Soviet leader Mikhail Gorbachev's opening speech yesterday to the Communist Party congress gave a plug to those pushing for greater economic decentralization but provided few specifics on the pace and scope of the planned changes.
Nor do the proposals Gorbachev advanced amount to a major overhaul of the Soviet Union's state-owned and planned economy. He insisted there would be no "retreat from the principles of planned guidance, but only a change in its methods."
Still, Gorbachev has emerged as the champion of a series of economic reform measures, and here, where economic conservatism has been hemmed in by ideology so long, Gorbachev's ideas mark a break with the past. At the least, they show that the new Kremlin leadership is serious about taking the initiative in the economic sphere, some western diplomats said.
"It may not be much, but in the Soviet context these are the most innovative ideas expressed by a leader since the 1960s," said one western diplomat. "Some of them have been around for a long time, but mostly buried in academic journals."
In the course of his five-hour speech yesterday to the 27th party congress, Gorbachev even called for "a radical reform" of the Soviet economic management system.
In particular, Gorbachev gave his blessing to:
*Increased autonomy for farm and plant managers who will be allowed to dispense anything produced above target levels as they see fit: to sell to one another, to the public or to the state.
*A strengthening of the banking and credit system, considered essential if factories are to become truly self-financed.
*A review of the retail price system, with an eye toward reflecting "the degree to which products meet the needs of society and consumer demand."
*Tying factory payrolls directly to returns from the sale of products, as a way of improving the quality of goods.
He mentioned a large number of other areas in need of improvement, from better statistics to a more efficient use of labor and resources. Gorbachev's main economic strategy has been to accelerate broadening of the nation's technological base, with a major shift in investment to finance the retooling of antiquated factories.
In his speech, Gorbachev also emphasized, as he has done before, a strengthening of the "role of the center" in setting national ecoonmic goals while at the same time warning against excessive "interference" by central planners.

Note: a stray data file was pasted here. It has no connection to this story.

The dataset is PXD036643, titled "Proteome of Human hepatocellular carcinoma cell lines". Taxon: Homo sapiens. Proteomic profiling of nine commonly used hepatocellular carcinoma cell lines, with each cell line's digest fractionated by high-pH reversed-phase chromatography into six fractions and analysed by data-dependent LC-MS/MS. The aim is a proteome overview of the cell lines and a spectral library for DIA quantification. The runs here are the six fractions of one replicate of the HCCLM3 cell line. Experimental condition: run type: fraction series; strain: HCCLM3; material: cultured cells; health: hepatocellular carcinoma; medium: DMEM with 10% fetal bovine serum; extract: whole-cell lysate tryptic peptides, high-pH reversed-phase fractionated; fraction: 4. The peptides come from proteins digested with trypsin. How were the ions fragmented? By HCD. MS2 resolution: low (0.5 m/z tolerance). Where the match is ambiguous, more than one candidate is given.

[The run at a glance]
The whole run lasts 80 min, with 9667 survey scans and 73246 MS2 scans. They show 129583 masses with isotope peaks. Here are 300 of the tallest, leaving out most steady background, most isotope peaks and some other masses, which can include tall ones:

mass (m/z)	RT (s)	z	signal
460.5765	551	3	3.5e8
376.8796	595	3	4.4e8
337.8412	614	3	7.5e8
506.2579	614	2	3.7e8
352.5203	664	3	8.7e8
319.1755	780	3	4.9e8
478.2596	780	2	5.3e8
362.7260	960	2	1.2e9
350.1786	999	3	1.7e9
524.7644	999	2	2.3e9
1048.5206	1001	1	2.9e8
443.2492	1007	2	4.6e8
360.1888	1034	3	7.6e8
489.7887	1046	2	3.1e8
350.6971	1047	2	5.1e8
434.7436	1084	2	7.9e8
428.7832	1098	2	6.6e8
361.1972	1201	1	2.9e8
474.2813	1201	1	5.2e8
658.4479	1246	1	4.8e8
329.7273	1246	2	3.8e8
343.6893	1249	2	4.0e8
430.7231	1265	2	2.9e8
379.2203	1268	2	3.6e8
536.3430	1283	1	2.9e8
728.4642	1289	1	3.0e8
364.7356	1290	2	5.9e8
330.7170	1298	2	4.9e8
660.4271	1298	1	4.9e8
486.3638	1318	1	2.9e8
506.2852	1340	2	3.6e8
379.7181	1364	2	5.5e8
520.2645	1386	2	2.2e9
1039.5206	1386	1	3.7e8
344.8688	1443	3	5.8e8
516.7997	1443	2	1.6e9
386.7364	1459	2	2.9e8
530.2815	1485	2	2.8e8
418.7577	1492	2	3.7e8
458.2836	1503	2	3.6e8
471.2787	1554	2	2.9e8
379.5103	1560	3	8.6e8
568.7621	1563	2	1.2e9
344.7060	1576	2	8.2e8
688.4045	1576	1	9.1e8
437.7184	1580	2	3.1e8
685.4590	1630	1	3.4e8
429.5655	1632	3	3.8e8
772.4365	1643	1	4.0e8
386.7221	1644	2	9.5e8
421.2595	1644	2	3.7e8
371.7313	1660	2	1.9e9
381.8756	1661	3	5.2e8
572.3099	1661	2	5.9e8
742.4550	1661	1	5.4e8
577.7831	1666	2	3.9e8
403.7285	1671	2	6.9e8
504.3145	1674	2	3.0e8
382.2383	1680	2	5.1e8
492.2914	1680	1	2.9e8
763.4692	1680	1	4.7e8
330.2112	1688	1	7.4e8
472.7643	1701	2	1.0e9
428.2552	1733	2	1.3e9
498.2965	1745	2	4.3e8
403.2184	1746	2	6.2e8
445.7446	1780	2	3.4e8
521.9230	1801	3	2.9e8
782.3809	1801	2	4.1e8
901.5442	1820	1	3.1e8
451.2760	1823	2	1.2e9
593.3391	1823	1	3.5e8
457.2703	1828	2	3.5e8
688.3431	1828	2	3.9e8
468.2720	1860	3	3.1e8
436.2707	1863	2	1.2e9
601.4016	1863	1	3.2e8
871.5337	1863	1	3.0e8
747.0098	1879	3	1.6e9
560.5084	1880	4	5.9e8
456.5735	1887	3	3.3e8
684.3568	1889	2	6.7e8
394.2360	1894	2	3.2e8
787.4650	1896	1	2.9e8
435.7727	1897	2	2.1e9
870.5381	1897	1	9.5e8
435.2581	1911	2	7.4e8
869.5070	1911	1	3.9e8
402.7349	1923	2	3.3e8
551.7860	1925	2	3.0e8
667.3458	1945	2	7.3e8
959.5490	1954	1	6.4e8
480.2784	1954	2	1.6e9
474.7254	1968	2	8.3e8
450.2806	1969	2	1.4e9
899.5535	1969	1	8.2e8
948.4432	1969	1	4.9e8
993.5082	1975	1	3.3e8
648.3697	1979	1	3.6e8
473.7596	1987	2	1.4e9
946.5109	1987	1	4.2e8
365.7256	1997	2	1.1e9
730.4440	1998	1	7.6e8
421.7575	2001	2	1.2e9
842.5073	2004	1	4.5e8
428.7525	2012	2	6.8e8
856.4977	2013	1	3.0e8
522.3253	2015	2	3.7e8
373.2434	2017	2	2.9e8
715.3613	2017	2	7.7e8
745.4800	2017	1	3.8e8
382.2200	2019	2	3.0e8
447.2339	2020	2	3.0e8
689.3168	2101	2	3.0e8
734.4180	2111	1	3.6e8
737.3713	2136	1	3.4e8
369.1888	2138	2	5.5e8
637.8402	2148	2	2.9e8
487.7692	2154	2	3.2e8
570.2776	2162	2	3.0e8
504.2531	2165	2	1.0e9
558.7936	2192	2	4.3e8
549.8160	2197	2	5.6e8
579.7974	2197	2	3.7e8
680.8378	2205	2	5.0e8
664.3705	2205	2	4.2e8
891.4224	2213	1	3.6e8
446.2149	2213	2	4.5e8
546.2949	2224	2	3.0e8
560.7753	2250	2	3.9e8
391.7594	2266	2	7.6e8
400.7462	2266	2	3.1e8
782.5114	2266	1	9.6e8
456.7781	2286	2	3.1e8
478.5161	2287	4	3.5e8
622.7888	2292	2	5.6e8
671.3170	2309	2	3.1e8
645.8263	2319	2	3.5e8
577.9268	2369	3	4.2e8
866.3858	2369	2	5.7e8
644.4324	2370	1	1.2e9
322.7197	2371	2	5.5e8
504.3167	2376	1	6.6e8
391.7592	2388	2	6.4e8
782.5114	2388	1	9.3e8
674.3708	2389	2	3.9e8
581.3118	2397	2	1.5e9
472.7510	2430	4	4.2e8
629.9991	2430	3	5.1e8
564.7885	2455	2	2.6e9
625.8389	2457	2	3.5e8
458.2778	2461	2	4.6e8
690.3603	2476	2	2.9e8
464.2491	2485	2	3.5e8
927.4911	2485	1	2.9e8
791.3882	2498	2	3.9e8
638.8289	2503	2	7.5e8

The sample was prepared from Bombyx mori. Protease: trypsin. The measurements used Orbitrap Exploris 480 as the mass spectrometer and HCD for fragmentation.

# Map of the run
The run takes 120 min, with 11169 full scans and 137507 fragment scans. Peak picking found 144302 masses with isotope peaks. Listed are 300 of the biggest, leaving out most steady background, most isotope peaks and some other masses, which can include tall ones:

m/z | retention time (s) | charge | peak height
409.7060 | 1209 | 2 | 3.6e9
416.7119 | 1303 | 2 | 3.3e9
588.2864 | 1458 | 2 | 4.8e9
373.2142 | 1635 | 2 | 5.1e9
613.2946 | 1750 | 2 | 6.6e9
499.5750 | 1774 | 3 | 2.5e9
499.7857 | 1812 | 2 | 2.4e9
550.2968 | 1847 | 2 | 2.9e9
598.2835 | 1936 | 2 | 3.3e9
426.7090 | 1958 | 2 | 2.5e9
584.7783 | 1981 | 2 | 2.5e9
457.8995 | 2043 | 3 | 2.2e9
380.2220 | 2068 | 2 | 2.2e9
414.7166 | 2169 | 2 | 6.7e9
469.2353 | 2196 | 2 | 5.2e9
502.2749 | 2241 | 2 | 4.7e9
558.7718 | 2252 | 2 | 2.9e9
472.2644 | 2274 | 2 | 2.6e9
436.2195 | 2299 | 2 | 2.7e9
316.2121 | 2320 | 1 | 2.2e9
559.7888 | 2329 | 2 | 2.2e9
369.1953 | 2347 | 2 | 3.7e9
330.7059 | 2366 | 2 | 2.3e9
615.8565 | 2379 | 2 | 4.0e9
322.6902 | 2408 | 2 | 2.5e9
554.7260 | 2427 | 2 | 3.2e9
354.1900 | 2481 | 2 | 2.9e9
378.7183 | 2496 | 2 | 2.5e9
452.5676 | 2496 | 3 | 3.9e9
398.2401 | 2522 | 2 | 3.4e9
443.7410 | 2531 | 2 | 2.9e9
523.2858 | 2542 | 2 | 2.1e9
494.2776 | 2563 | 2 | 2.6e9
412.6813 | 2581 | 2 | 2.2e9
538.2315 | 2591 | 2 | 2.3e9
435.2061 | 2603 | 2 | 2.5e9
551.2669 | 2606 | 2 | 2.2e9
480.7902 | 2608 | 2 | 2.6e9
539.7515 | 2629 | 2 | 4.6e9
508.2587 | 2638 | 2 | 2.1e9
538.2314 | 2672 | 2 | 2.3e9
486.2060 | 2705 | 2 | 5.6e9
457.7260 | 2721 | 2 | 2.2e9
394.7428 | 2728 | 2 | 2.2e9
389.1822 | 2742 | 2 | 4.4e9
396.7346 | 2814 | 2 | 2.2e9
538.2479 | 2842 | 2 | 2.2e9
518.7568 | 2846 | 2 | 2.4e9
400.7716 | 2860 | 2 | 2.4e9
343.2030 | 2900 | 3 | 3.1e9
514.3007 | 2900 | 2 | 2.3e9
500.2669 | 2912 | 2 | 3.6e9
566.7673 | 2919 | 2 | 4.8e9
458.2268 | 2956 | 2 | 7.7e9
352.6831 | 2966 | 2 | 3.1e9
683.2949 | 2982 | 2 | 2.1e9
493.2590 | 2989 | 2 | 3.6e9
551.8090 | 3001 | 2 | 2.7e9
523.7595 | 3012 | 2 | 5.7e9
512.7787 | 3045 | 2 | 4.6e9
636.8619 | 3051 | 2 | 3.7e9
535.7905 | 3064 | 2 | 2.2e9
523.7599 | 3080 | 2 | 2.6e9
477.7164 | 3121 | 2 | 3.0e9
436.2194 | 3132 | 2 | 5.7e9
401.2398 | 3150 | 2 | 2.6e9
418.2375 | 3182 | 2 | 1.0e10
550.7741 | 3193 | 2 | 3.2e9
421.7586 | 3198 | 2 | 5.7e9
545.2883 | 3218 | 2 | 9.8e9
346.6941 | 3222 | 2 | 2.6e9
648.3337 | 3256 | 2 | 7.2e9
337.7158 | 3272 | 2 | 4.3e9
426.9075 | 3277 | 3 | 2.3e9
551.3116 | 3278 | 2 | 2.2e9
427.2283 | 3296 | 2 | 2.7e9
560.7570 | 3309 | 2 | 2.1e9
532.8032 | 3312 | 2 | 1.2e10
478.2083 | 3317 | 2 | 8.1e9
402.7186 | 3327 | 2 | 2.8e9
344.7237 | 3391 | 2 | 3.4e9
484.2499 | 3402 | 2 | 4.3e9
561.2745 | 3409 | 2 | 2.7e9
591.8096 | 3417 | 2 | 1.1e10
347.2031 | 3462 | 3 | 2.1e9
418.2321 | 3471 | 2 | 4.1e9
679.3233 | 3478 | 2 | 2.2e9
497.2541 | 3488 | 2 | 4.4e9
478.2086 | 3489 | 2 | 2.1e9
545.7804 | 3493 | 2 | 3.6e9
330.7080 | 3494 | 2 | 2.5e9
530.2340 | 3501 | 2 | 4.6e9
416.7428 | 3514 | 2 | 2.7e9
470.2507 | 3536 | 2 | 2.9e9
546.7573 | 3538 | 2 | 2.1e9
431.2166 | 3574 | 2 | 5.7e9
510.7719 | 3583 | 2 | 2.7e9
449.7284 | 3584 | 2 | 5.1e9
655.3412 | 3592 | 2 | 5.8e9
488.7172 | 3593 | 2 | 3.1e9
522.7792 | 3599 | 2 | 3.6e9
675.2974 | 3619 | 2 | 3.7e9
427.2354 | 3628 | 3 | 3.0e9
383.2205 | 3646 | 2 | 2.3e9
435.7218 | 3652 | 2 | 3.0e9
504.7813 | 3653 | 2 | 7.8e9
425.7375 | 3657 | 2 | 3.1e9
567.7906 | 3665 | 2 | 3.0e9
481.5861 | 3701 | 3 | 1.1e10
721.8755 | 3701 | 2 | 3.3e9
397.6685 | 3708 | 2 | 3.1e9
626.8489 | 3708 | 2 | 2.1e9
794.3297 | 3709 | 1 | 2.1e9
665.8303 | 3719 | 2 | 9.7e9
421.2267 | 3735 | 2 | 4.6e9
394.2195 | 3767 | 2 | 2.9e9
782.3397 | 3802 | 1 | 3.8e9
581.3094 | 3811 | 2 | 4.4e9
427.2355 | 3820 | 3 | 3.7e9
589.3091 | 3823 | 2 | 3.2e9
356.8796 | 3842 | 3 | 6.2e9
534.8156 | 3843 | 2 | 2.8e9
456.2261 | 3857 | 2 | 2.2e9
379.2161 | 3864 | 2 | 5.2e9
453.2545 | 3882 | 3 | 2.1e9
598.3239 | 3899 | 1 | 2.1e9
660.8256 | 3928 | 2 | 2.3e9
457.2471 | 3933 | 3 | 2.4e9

If there are contradictions in the approach, said one western diplomat, "it is because in the end, it is a Marxist doctor giving a Marxist patient Marxist medicine."
Gorbachev's efforts to unleash initiative at the lower levels apparently have clashed with the more conservative thinking still prevalent here.
Today, at a press conference, a deputy chairman of the State Planning Committee, or Gosplan, made a point of playing down any changes, ruling out the possibility of plant closings as a result of efficiency drives and of any expansion of the practice of family farming.
Some observers saw the cautious line taken by the planning officials as a sign that, in some areas, Gorbachev is ahead of the bureaucracy.
In the period before the congress, the Soviet media carried a running debate on a range of sensitive economic issues, from proposals to legalize private taxi services to the morality of people in a socialist society earning extra income.
Both western and Soviet experts concluded that the debate in the press was only the tip of the iceberg and that below the surface, the same discussions were going on in academic and government circles.
The reform group has consisted mainly of academics, many originally from the Novosibirsk branch of the Academy of Scienes, but they have allies in the press and in government.
When the director of the major "self-financing" experiment at a machine factory in the Ukraine was made a government minister last month, the so-called reformists took heart. Another positive sign came on the eve of the congress, when the editor of a newspaper that has carried much of the economic debate was appointed chairman of the state book publishing committee.
The group is well enough established for the economic editor of one influential journal here to refer to it as "our team."
"They [the reformists] are lobbying for their ideas," said one western diplomat. "That doesn't mean they will win, but they are in there fighting."
Already, several commissions studying economic reform have been named within the government. According to one western diplomat, one is studying legal and other obstacles to a limited expansion of private enterprise in the service sphere.
Some of the participants in the debate were on the fringes of public policy only a few years ago. Among those who have achieved new prominence are Abel Abanbegyan, who heads the Institute on Production Forces and National Resources; Tatyana Zaslavskaya, a sociologist from Novosibirsk whose critique of the Soviet economic structure caused a stir several years ago and whose work is now published regularly in popular newspapers, and N. Ambartsumov, an economist now writing in the government newspaper Izvestia who two years ago was chastised for favorable comments on the New Economic Policy, the 1920s policy allowing limited private ownership.
Even television, the most conservative Soviet medium because of its broad audience, has joined in the discussion with a new type of consumer reporting, featuring outraged customers trying to get service at state repair shops.